(CN) - Sen. Bernie Sanders continues to rack up wins in the west in the contest for the Democratic presidential nomination, scoring decisive victories Saturday in Washington state, Alaska and Hawaii.
The Vermont senator soundly defeated Hillary Clinton in Washington state, 73 percent to 27 percent.
Meanwhile in Alaska, Sanders won with 82 percent of the vote, compared to Clinton's 18 percent, and in Hawaii, Sanders bested Clinton, 70 percent to 30 percent.
The race between the two Democrats now heads to Wisconsin, where Sanders on Saturday night assured rally attendees in Madison "We are on our path to victory."
"It is hard for anybody to deny that our campaign has the momentum," he told more than 8,100 cheering supporters at the University of Wisconsin campus.
Huge crowds turned out Saturday for Washington state's Democratic caucuses. In Seattle, thousands of voters in the dense Capitol Hill neighborhood forced party organizers to move caucuses from a ballroom venue to a neighborhood park and church.
Meanwhile, it was a cool, misty morning in Alaskan as caucus goers turned out in much larger than expected numbers to support their preference in the Democratic contest.
The huge turnout made for long lines, standing room only in caucus venues, and voting in overflow groups in hallways, parking lots and nearby parks.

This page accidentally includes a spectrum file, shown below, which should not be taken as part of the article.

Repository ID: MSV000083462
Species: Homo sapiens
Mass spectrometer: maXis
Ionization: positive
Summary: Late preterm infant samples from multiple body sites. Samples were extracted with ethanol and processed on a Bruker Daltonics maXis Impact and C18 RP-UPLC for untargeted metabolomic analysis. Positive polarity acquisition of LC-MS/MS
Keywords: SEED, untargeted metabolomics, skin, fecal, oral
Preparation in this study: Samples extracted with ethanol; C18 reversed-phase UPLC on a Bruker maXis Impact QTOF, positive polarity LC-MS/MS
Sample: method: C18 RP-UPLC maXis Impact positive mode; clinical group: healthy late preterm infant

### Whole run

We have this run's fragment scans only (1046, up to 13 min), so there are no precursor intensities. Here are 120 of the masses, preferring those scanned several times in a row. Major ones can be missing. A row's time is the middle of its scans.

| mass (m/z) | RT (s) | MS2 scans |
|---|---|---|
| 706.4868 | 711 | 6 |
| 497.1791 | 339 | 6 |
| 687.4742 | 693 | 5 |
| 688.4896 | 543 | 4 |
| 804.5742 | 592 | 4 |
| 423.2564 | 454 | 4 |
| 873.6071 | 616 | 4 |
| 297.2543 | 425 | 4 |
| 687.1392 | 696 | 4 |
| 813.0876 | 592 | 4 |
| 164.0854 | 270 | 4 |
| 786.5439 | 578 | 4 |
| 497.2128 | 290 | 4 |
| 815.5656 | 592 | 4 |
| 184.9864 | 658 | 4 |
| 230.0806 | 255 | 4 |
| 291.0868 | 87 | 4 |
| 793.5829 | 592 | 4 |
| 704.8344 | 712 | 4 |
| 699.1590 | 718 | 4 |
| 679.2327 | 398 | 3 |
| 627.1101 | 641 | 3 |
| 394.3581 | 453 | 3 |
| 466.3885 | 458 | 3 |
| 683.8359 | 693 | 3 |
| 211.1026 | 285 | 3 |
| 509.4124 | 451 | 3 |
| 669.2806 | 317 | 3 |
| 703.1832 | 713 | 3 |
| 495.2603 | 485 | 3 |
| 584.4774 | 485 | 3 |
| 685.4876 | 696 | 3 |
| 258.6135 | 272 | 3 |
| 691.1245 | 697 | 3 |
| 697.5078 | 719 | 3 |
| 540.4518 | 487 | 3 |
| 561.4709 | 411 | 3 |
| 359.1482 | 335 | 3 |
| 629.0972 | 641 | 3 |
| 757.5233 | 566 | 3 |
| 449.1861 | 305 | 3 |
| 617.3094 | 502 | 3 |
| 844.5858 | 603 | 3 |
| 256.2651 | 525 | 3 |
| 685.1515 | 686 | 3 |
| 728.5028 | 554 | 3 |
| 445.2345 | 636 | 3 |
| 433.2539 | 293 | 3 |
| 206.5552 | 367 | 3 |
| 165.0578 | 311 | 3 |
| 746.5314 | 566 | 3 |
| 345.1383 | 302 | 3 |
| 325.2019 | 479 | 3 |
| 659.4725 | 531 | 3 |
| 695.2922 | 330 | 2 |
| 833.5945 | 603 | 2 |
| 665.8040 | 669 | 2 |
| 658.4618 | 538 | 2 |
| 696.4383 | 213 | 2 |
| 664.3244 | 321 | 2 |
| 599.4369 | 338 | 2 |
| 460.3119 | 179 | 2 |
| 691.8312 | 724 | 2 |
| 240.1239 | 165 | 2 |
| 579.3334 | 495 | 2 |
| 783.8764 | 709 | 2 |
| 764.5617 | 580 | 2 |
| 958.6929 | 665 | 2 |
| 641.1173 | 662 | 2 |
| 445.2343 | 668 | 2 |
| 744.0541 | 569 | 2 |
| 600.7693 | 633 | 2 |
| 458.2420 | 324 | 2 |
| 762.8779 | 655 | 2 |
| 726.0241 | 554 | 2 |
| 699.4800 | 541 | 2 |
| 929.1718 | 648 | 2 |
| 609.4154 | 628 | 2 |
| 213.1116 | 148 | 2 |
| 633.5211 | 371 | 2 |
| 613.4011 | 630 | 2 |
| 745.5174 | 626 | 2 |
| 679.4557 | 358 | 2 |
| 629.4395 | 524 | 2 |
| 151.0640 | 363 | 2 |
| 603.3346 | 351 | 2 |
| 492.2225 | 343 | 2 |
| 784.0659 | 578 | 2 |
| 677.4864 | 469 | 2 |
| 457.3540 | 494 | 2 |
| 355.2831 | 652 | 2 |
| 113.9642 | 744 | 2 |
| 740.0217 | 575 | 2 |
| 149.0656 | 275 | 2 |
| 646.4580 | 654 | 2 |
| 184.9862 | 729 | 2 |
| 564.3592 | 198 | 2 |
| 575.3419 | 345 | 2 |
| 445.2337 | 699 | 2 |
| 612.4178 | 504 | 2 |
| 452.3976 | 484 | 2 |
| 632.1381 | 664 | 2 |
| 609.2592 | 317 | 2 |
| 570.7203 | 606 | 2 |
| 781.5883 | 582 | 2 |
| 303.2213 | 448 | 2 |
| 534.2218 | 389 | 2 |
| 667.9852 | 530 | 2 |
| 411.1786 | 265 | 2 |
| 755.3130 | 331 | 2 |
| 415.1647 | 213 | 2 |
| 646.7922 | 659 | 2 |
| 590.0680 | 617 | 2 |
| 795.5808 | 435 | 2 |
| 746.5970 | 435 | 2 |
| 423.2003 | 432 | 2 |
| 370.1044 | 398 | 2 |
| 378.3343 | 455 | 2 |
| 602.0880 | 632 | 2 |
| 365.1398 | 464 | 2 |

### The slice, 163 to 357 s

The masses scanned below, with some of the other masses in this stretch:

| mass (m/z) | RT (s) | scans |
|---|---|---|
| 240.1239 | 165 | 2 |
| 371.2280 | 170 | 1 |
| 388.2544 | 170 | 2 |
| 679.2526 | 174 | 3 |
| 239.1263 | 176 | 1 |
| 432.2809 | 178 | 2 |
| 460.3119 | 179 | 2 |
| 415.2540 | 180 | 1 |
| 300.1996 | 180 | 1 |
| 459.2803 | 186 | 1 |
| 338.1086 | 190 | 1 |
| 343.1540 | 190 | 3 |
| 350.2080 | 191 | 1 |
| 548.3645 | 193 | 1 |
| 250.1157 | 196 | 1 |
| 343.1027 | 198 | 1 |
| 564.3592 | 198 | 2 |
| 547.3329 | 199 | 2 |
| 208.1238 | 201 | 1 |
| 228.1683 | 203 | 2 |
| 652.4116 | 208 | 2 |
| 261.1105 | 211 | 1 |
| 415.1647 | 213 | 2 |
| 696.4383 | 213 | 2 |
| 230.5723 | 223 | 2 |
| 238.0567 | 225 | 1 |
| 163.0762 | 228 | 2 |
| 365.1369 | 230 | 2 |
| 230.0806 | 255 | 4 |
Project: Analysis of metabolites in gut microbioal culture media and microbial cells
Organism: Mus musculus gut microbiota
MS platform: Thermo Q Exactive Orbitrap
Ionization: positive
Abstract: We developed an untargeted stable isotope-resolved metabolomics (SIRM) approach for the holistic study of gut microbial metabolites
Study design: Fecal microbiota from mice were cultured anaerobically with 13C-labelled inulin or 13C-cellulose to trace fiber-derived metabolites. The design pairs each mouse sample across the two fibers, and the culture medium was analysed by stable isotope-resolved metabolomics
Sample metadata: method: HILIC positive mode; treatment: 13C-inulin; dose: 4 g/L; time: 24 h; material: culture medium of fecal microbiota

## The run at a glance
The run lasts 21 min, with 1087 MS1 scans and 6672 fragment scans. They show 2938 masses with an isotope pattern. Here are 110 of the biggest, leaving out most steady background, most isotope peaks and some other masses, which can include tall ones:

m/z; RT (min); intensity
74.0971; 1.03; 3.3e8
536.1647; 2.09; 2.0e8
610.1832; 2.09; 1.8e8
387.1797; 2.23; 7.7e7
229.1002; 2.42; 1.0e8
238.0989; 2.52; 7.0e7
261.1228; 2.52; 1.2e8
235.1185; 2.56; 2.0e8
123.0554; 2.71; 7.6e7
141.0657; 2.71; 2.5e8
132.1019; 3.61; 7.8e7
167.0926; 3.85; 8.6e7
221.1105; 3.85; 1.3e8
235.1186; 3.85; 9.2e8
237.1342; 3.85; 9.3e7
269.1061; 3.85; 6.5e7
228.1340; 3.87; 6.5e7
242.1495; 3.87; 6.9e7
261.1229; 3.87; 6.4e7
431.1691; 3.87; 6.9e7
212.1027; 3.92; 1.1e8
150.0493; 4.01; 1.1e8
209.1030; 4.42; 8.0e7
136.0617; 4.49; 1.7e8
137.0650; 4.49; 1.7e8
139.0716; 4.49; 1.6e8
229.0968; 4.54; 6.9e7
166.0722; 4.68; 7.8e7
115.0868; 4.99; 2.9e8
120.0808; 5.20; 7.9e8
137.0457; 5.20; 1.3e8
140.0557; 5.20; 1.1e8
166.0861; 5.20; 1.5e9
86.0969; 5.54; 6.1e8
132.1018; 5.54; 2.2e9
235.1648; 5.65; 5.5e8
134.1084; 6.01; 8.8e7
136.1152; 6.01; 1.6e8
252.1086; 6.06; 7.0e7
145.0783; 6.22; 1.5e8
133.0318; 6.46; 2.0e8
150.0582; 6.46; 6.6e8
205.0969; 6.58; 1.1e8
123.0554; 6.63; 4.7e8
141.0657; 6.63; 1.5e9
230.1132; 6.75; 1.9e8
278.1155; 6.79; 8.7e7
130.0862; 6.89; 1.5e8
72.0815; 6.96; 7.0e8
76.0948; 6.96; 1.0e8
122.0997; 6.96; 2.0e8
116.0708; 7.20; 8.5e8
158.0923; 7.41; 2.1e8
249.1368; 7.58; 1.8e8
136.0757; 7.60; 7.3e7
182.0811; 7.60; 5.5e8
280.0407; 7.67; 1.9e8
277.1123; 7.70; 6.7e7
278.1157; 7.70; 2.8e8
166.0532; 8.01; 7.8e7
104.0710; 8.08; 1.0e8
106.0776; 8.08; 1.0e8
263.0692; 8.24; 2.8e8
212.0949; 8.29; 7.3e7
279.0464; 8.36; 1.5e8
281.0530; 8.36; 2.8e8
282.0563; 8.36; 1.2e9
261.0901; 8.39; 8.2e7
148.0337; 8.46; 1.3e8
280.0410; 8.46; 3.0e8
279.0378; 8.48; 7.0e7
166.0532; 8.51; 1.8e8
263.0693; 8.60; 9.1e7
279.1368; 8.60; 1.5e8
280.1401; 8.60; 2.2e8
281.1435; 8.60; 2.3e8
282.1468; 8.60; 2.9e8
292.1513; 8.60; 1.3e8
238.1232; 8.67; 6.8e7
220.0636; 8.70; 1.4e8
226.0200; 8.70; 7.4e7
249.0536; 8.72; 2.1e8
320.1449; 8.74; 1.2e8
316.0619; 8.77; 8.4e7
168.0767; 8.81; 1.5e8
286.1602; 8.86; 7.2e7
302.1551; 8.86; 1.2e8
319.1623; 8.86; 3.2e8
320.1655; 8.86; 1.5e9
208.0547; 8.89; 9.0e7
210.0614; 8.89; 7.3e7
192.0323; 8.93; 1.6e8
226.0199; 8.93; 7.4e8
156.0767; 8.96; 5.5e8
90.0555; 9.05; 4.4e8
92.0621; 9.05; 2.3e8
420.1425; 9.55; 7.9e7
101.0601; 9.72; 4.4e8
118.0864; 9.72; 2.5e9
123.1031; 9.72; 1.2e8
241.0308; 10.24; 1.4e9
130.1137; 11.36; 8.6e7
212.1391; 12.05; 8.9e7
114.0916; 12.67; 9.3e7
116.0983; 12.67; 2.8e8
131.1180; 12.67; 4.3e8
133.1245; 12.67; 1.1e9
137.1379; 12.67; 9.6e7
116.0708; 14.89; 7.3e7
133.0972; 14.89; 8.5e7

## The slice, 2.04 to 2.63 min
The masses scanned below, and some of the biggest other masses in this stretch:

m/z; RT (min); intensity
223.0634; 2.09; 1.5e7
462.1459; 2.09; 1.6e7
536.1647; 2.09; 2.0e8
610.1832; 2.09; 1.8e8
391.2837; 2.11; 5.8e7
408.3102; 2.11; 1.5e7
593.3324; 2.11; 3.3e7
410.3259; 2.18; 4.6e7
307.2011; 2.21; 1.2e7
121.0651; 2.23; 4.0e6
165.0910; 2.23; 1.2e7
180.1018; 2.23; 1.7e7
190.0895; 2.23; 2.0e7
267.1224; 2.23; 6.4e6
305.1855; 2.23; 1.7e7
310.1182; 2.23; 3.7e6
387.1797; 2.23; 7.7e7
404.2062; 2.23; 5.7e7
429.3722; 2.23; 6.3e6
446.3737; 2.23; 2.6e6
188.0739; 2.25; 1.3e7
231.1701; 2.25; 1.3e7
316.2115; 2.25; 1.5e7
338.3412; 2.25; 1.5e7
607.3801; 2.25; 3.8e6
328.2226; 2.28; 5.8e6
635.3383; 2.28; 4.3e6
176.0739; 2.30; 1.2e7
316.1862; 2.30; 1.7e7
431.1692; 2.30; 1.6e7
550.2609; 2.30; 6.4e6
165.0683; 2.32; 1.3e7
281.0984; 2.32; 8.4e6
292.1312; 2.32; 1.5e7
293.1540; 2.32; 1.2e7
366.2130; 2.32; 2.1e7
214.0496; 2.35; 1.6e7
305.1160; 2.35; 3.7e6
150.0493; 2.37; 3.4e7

As expected, "Last Frontier" Democrats are leaning heavily toward Bernie Sanders.
In Eagle River, Alaska nearly 500 people attempted to pack into a small conference area behind the public library in the community's Town Center, a space that looked as if it might comfortably accommodate half that number.
Voters spilled over into hallways and across the street in a municipal park while Jim Arlington, chairman of House District 14 and vote taker, was prompted to remind people the location of exits in case of emergency.
Some East Anchorage participants were clearly frustrated by a cumbersome process that forced them to drive several miles north of Anchorage to raise their hand with a colored post-it note for their preferred candidate, and then if selected as a delegate, head back across the municipality to the other caucus location at West Anchorage High School where voters in districts 15 through 28 held up their sticky notes.
One woman, a 66 year-old mental health therapist who hoped to be chosen as a delegate, but didn't want to give her name, was frustrated with the chaos and lack of guidance on the delegate process.
"I'm voting for Sanders," she said. "I volunteered on his first campaign when I lived in Vermont and I think he stands a better chance of beating Trump than Hillary."
A male friend of the therapist, Bob, 68, said he's not happy either with the process but he'll just "internalize it" rather than be vocal about it like others. A retired Army Vietnam Veteran, he also voiced his support for Sanders.
"He seems sincere." Bob said. "Hillary tries to be sincere but she's a political animal and I don't think she'll change things."